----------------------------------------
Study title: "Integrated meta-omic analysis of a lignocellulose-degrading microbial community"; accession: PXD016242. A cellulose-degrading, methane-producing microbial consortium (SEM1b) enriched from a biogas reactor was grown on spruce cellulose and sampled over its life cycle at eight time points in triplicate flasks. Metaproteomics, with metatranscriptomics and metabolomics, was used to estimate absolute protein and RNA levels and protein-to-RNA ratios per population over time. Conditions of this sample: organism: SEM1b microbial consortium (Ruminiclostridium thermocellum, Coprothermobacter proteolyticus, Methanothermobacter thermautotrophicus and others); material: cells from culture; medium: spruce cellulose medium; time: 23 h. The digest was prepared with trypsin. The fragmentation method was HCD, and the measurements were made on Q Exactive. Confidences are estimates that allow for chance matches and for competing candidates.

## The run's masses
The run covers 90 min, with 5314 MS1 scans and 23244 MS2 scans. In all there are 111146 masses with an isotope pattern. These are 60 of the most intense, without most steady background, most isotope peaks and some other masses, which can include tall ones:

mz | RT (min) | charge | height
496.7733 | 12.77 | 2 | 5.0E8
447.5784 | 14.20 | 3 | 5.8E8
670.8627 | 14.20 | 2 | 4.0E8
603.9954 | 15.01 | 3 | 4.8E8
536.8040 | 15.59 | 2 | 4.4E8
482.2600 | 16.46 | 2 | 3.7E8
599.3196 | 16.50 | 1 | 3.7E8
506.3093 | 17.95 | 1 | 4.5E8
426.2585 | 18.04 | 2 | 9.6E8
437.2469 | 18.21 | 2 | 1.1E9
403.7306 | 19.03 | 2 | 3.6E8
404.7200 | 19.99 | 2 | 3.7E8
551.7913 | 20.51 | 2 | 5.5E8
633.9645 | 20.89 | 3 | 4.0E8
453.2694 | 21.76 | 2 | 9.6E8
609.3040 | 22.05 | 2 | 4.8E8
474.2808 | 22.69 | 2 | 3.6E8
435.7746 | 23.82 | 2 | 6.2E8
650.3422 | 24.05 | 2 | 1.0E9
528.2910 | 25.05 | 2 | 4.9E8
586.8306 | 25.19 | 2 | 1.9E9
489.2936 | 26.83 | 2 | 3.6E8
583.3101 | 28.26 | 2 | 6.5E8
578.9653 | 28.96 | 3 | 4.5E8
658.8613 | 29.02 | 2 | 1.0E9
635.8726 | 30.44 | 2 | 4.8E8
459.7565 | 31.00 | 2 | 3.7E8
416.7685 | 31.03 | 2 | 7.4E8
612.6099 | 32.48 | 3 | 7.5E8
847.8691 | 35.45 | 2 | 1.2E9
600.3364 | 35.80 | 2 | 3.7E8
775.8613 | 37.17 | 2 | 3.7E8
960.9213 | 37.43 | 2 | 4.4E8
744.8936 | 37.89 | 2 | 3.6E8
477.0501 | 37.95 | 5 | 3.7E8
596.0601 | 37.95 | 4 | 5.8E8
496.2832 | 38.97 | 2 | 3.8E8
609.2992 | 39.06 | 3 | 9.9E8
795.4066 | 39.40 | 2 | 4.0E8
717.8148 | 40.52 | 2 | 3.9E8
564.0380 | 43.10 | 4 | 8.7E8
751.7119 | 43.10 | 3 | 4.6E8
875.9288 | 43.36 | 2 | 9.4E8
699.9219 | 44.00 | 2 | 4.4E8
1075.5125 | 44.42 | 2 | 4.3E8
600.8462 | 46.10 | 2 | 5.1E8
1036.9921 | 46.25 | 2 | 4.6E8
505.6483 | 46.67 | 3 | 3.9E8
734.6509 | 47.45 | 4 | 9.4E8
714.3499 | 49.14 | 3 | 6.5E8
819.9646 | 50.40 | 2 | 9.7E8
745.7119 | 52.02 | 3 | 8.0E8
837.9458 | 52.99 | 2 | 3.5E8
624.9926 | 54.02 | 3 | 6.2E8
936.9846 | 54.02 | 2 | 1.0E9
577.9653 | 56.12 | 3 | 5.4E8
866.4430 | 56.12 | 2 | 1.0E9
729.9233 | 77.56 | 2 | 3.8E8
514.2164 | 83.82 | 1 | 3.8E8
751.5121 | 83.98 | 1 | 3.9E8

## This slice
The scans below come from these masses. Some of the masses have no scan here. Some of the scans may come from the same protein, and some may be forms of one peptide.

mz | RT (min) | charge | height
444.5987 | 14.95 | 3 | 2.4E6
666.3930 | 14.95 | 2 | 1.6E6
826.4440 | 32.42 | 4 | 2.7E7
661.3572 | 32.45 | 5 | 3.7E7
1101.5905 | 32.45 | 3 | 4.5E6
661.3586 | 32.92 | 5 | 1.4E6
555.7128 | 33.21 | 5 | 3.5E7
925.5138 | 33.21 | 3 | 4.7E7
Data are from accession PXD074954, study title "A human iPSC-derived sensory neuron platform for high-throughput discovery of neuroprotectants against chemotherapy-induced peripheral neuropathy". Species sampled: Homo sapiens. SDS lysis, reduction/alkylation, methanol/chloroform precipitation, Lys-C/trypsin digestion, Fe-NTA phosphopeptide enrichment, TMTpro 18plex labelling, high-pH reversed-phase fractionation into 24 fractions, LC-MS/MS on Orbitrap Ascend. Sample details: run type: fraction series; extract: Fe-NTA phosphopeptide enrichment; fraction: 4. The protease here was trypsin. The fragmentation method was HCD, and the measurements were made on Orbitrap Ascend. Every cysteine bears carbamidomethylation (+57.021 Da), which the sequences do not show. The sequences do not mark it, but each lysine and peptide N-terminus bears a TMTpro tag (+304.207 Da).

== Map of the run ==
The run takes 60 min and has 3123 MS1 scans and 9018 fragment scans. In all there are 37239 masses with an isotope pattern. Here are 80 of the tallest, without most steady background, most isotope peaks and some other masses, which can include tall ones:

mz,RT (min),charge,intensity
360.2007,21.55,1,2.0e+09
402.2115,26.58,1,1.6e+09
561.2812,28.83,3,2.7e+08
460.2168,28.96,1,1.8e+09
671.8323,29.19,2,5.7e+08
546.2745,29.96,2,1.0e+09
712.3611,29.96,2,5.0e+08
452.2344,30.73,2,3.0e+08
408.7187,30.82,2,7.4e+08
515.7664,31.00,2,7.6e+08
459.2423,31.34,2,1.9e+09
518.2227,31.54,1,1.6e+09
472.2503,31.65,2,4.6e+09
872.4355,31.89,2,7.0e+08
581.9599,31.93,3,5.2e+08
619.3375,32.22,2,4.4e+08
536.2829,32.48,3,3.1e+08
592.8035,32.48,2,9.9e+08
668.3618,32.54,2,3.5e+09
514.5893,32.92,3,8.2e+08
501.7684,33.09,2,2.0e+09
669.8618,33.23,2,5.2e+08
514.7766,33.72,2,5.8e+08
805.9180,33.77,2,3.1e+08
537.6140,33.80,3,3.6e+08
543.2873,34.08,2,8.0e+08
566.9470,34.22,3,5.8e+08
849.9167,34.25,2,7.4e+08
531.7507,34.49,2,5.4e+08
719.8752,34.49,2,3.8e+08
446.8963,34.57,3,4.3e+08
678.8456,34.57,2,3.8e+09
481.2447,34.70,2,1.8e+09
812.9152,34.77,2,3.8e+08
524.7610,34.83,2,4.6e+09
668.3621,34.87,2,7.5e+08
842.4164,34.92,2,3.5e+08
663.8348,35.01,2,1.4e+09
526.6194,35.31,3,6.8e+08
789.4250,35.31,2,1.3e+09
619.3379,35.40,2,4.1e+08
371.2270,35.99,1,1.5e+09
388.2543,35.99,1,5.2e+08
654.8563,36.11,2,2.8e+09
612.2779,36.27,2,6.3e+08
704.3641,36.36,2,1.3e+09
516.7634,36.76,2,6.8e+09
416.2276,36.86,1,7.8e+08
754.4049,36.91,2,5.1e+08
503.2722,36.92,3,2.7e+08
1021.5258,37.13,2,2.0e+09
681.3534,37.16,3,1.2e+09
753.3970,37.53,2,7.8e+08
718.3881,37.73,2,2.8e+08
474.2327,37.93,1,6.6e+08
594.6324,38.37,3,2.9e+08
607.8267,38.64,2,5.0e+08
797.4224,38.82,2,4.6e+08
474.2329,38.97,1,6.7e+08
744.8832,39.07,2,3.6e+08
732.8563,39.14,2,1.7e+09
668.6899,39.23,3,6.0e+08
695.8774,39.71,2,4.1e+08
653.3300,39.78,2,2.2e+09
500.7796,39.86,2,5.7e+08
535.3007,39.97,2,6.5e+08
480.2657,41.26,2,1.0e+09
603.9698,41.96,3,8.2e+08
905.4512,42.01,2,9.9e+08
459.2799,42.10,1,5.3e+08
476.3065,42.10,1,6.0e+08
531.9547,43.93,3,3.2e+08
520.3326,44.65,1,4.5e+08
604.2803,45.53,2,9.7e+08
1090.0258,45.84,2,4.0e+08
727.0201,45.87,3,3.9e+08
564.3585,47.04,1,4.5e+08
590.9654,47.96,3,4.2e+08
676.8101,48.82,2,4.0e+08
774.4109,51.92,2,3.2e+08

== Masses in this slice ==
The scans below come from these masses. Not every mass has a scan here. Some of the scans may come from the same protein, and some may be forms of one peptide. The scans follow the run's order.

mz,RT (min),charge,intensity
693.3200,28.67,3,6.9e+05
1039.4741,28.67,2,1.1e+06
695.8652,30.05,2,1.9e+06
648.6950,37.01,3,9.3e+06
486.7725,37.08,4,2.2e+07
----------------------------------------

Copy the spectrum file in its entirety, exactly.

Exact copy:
Study title: "Integrated meta-omic analysis of a lignocellulose-degrading microbial community"; accession: PXD016242. A cellulose-degrading, methane-producing microbial consortium (SEM1b) enriched from a biogas reactor was grown on spruce cellulose and sampled over its life cycle at eight time points in triplicate flasks. Metaproteomics, with metatranscriptomics and metabolomics, was used to estimate absolute protein and RNA levels and protein-to-RNA ratios per population over time. Conditions of this sample: organism: SEM1b microbial consortium (Ruminiclostridium thermocellum, Coprothermobacter proteolyticus, Methanothermobacter thermautotrophicus and others); material: cells from culture; medium: spruce cellulose medium; time: 23 h. The digest was prepared with trypsin. The fragmentation method was HCD, and the measurements were made on Q Exactive. Confidences are estimates that allow for chance matches and for competing candidates.

## The run's masses
The run covers 90 min, with 5314 MS1 scans and 23244 MS2 scans. In all there are 111146 masses with an isotope pattern. These are 60 of the most intense, without most steady background, most isotope peaks and some other masses, which can include tall ones:

mz | RT (min) | charge | height
496.7733 | 12.77 | 2 | 5.0E8
447.5784 | 14.20 | 3 | 5.8E8
670.8627 | 14.20 | 2 | 4.0E8
603.9954 | 15.01 | 3 | 4.8E8
536.8040 | 15.59 | 2 | 4.4E8
482.2600 | 16.46 | 2 | 3.7E8
599.3196 | 16.50 | 1 | 3.7E8
506.3093 | 17.95 | 1 | 4.5E8
426.2585 | 18.04 | 2 | 9.6E8
437.2469 | 18.21 | 2 | 1.1E9
403.7306 | 19.03 | 2 | 3.6E8
404.7200 | 19.99 | 2 | 3.7E8
551.7913 | 20.51 | 2 | 5.5E8
633.9645 | 20.89 | 3 | 4.0E8
453.2694 | 21.76 | 2 | 9.6E8
609.3040 | 22.05 | 2 | 4.8E8
474.2808 | 22.69 | 2 | 3.6E8
435.7746 | 23.82 | 2 | 6.2E8
650.3422 | 24.05 | 2 | 1.0E9
528.2910 | 25.05 | 2 | 4.9E8
586.8306 | 25.19 | 2 | 1.9E9
489.2936 | 26.83 | 2 | 3.6E8
583.3101 | 28.26 | 2 | 6.5E8
578.9653 | 28.96 | 3 | 4.5E8
658.8613 | 29.02 | 2 | 1.0E9
635.8726 | 30.44 | 2 | 4.8E8
459.7565 | 31.00 | 2 | 3.7E8
416.7685 | 31.03 | 2 | 7.4E8
612.6099 | 32.48 | 3 | 7.5E8
847.8691 | 35.45 | 2 | 1.2E9
600.3364 | 35.80 | 2 | 3.7E8
775.8613 | 37.17 | 2 | 3.7E8
960.9213 | 37.43 | 2 | 4.4E8
744.8936 | 37.89 | 2 | 3.6E8
477.0501 | 37.95 | 5 | 3.7E8
596.0601 | 37.95 | 4 | 5.8E8
496.2832 | 38.97 | 2 | 3.8E8
609.2992 | 39.06 | 3 | 9.9E8
795.4066 | 39.40 | 2 | 4.0E8
717.8148 | 40.52 | 2 | 3.9E8
564.0380 | 43.10 | 4 | 8.7E8
751.7119 | 43.10 | 3 | 4.6E8
875.9288 | 43.36 | 2 | 9.4E8
699.9219 | 44.00 | 2 | 4.4E8
1075.5125 | 44.42 | 2 | 4.3E8
600.8462 | 46.10 | 2 | 5.1E8
1036.9921 | 46.25 | 2 | 4.6E8
505.6483 | 46.67 | 3 | 3.9E8
734.6509 | 47.45 | 4 | 9.4E8
714.3499 | 49.14 | 3 | 6.5E8
819.9646 | 50.40 | 2 | 9.7E8
745.7119 | 52.02 | 3 | 8.0E8
837.9458 | 52.99 | 2 | 3.5E8
624.9926 | 54.02 | 3 | 6.2E8
936.9846 | 54.02 | 2 | 1.0E9
577.9653 | 56.12 | 3 | 5.4E8
866.4430 | 56.12 | 2 | 1.0E9
729.9233 | 77.56 | 2 | 3.8E8
514.2164 | 83.82 | 1 | 3.8E8
751.5121 | 83.98 | 1 | 3.9E8

## This slice
The scans below come from these masses. Some of the masses have no scan here. Some of the scans may come from the same protein, and some may be forms of one peptide.

mz | RT (min) | charge | height
444.5987 | 14.95 | 3 | 2.4E6
666.3930 | 14.95 | 2 | 1.6E6
826.4440 | 32.42 | 4 | 2.7E7
661.3572 | 32.45 | 5 | 3.7E7
1101.5905 | 32.45 | 3 | 4.5E6
661.3586 | 32.92 | 5 | 1.4E6
555.7128 | 33.21 | 5 | 3.5E7
925.5138 | 33.21 | 3 | 4.7E7
Data are from accession PXD074954, study title "A human iPSC-derived sensory neuron platform for high-throughput discovery of neuroprotectants against chemotherapy-induced peripheral neuropathy". Species sampled: Homo sapiens. SDS lysis, reduction/alkylation, methanol/chloroform precipitation, Lys-C/trypsin digestion, Fe-NTA phosphopeptide enrichment, TMTpro 18plex labelling, high-pH reversed-phase fractionation into 24 fractions, LC-MS/MS on Orbitrap Ascend. Sample details: run type: fraction series; extract: Fe-NTA phosphopeptide enrichment; fraction: 4. The protease here was trypsin. The fragmentation method was HCD, and the measurements were made on Orbitrap Ascend. Every cysteine bears carbamidomethylation (+57.021 Da), which the sequences do not show. The sequences do not mark it, but each lysine and peptide N-terminus bears a TMTpro tag (+304.207 Da).

== Map of the run ==
The run takes 60 min and has 3123 MS1 scans and 9018 fragment scans. In all there are 37239 masses with an isotope pattern. Here are 80 of the tallest, without most steady background, most isotope peaks and some other masses, which can include tall ones:

mz,RT (min),charge,intensity
360.2007,21.55,1,2.0e+09
402.2115,26.58,1,1.6e+09
561.2812,28.83,3,2.7e+08
460.2168,28.96,1,1.8e+09
671.8323,29.19,2,5.7e+08
546.2745,29.96,2,1.0e+09
712.3611,29.96,2,5.0e+08
452.2344,30.73,2,3.0e+08
408.7187,30.82,2,7.4e+08
515.7664,31.00,2,7.6e+08
459.2423,31.34,2,1.9e+09
518.2227,31.54,1,1.6e+09
472.2503,31.65,2,4.6e+09
872.4355,31.89,2,7.0e+08
581.9599,31.93,3,5.2e+08
619.3375,32.22,2,4.4e+08
536.2829,32.48,3,3.1e+08
592.8035,32.48,2,9.9e+08
668.3618,32.54,2,3.5e+09
514.5893,32.92,3,8.2e+08
501.7684,33.09,2,2.0e+09
669.8618,33.23,2,5.2e+08
514.7766,33.72,2,5.8e+08
805.9180,33.77,2,3.1e+08
537.6140,33.80,3,3.6e+08
543.2873,34.08,2,8.0e+08
566.9470,34.22,3,5.8e+08
849.9167,34.25,2,7.4e+08
531.7507,34.49,2,5.4e+08
719.8752,34.49,2,3.8e+08
446.8963,34.57,3,4.3e+08
678.8456,34.57,2,3.8e+09
481.2447,34.70,2,1.8e+09
812.9152,34.77,2,3.8e+08
524.7610,34.83,2,4.6e+09
668.3621,34.87,2,7.5e+08
842.4164,34.92,2,3.5e+08
663.8348,35.01,2,1.4e+09
526.6194,35.31,3,6.8e+08
789.4250,35.31,2,1.3e+09
619.3379,35.40,2,4.1e+08
371.2270,35.99,1,1.5e+09
388.2543,35.99,1,5.2e+08
654.8563,36.11,2,2.8e+09
612.2779,36.27,2,6.3e+08
704.3641,36.36,2,1.3e+09
516.7634,36.76,2,6.8e+09
416.2276,36.86,1,7.8e+08
754.4049,36.91,2,5.1e+08
503.2722,36.92,3,2.7e+08
1021.5258,37.13,2,2.0e+09
681.3534,37.16,3,1.2e+09
753.3970,37.53,2,7.8e+08
718.3881,37.73,2,2.8e+08
474.2327,37.93,1,6.6e+08
594.6324,38.37,3,2.9e+08
607.8267,38.64,2,5.0e+08
797.4224,38.82,2,4.6e+08
474.2329,38.97,1,6.7e+08
744.8832,39.07,2,3.6e+08
732.8563,39.14,2,1.7e+09
668.6899,39.23,3,6.0e+08
695.8774,39.71,2,4.1e+08
653.3300,39.78,2,2.2e+09
500.7796,39.86,2,5.7e+08
535.3007,39.97,2,6.5e+08
480.2657,41.26,2,1.0e+09
603.9698,41.96,3,8.2e+08
905.4512,42.01,2,9.9e+08
459.2799,42.10,1,5.3e+08
476.3065,42.10,1,6.0e+08
531.9547,43.93,3,3.2e+08
520.3326,44.65,1,4.5e+08
604.2803,45.53,2,9.7e+08
1090.0258,45.84,2,4.0e+08
727.0201,45.87,3,3.9e+08
564.3585,47.04,1,4.5e+08
590.9654,47.96,3,4.2e+08
676.8101,48.82,2,4.0e+08
774.4109,51.92,2,3.2e+08

== Masses in this slice ==
The scans below come from these masses. Not every mass has a scan here. Some of the scans may come from the same protein, and some may be forms of one peptide. The scans follow the run's order.

mz,RT (min),charge,intensity
693.3200,28.67,3,6.9e+05
1039.4741,28.67,2,1.1e+06
695.8652,30.05,2,1.9e+06
648.6950,37.01,3,9.3e+06
486.7725,37.08,4,2.2e+07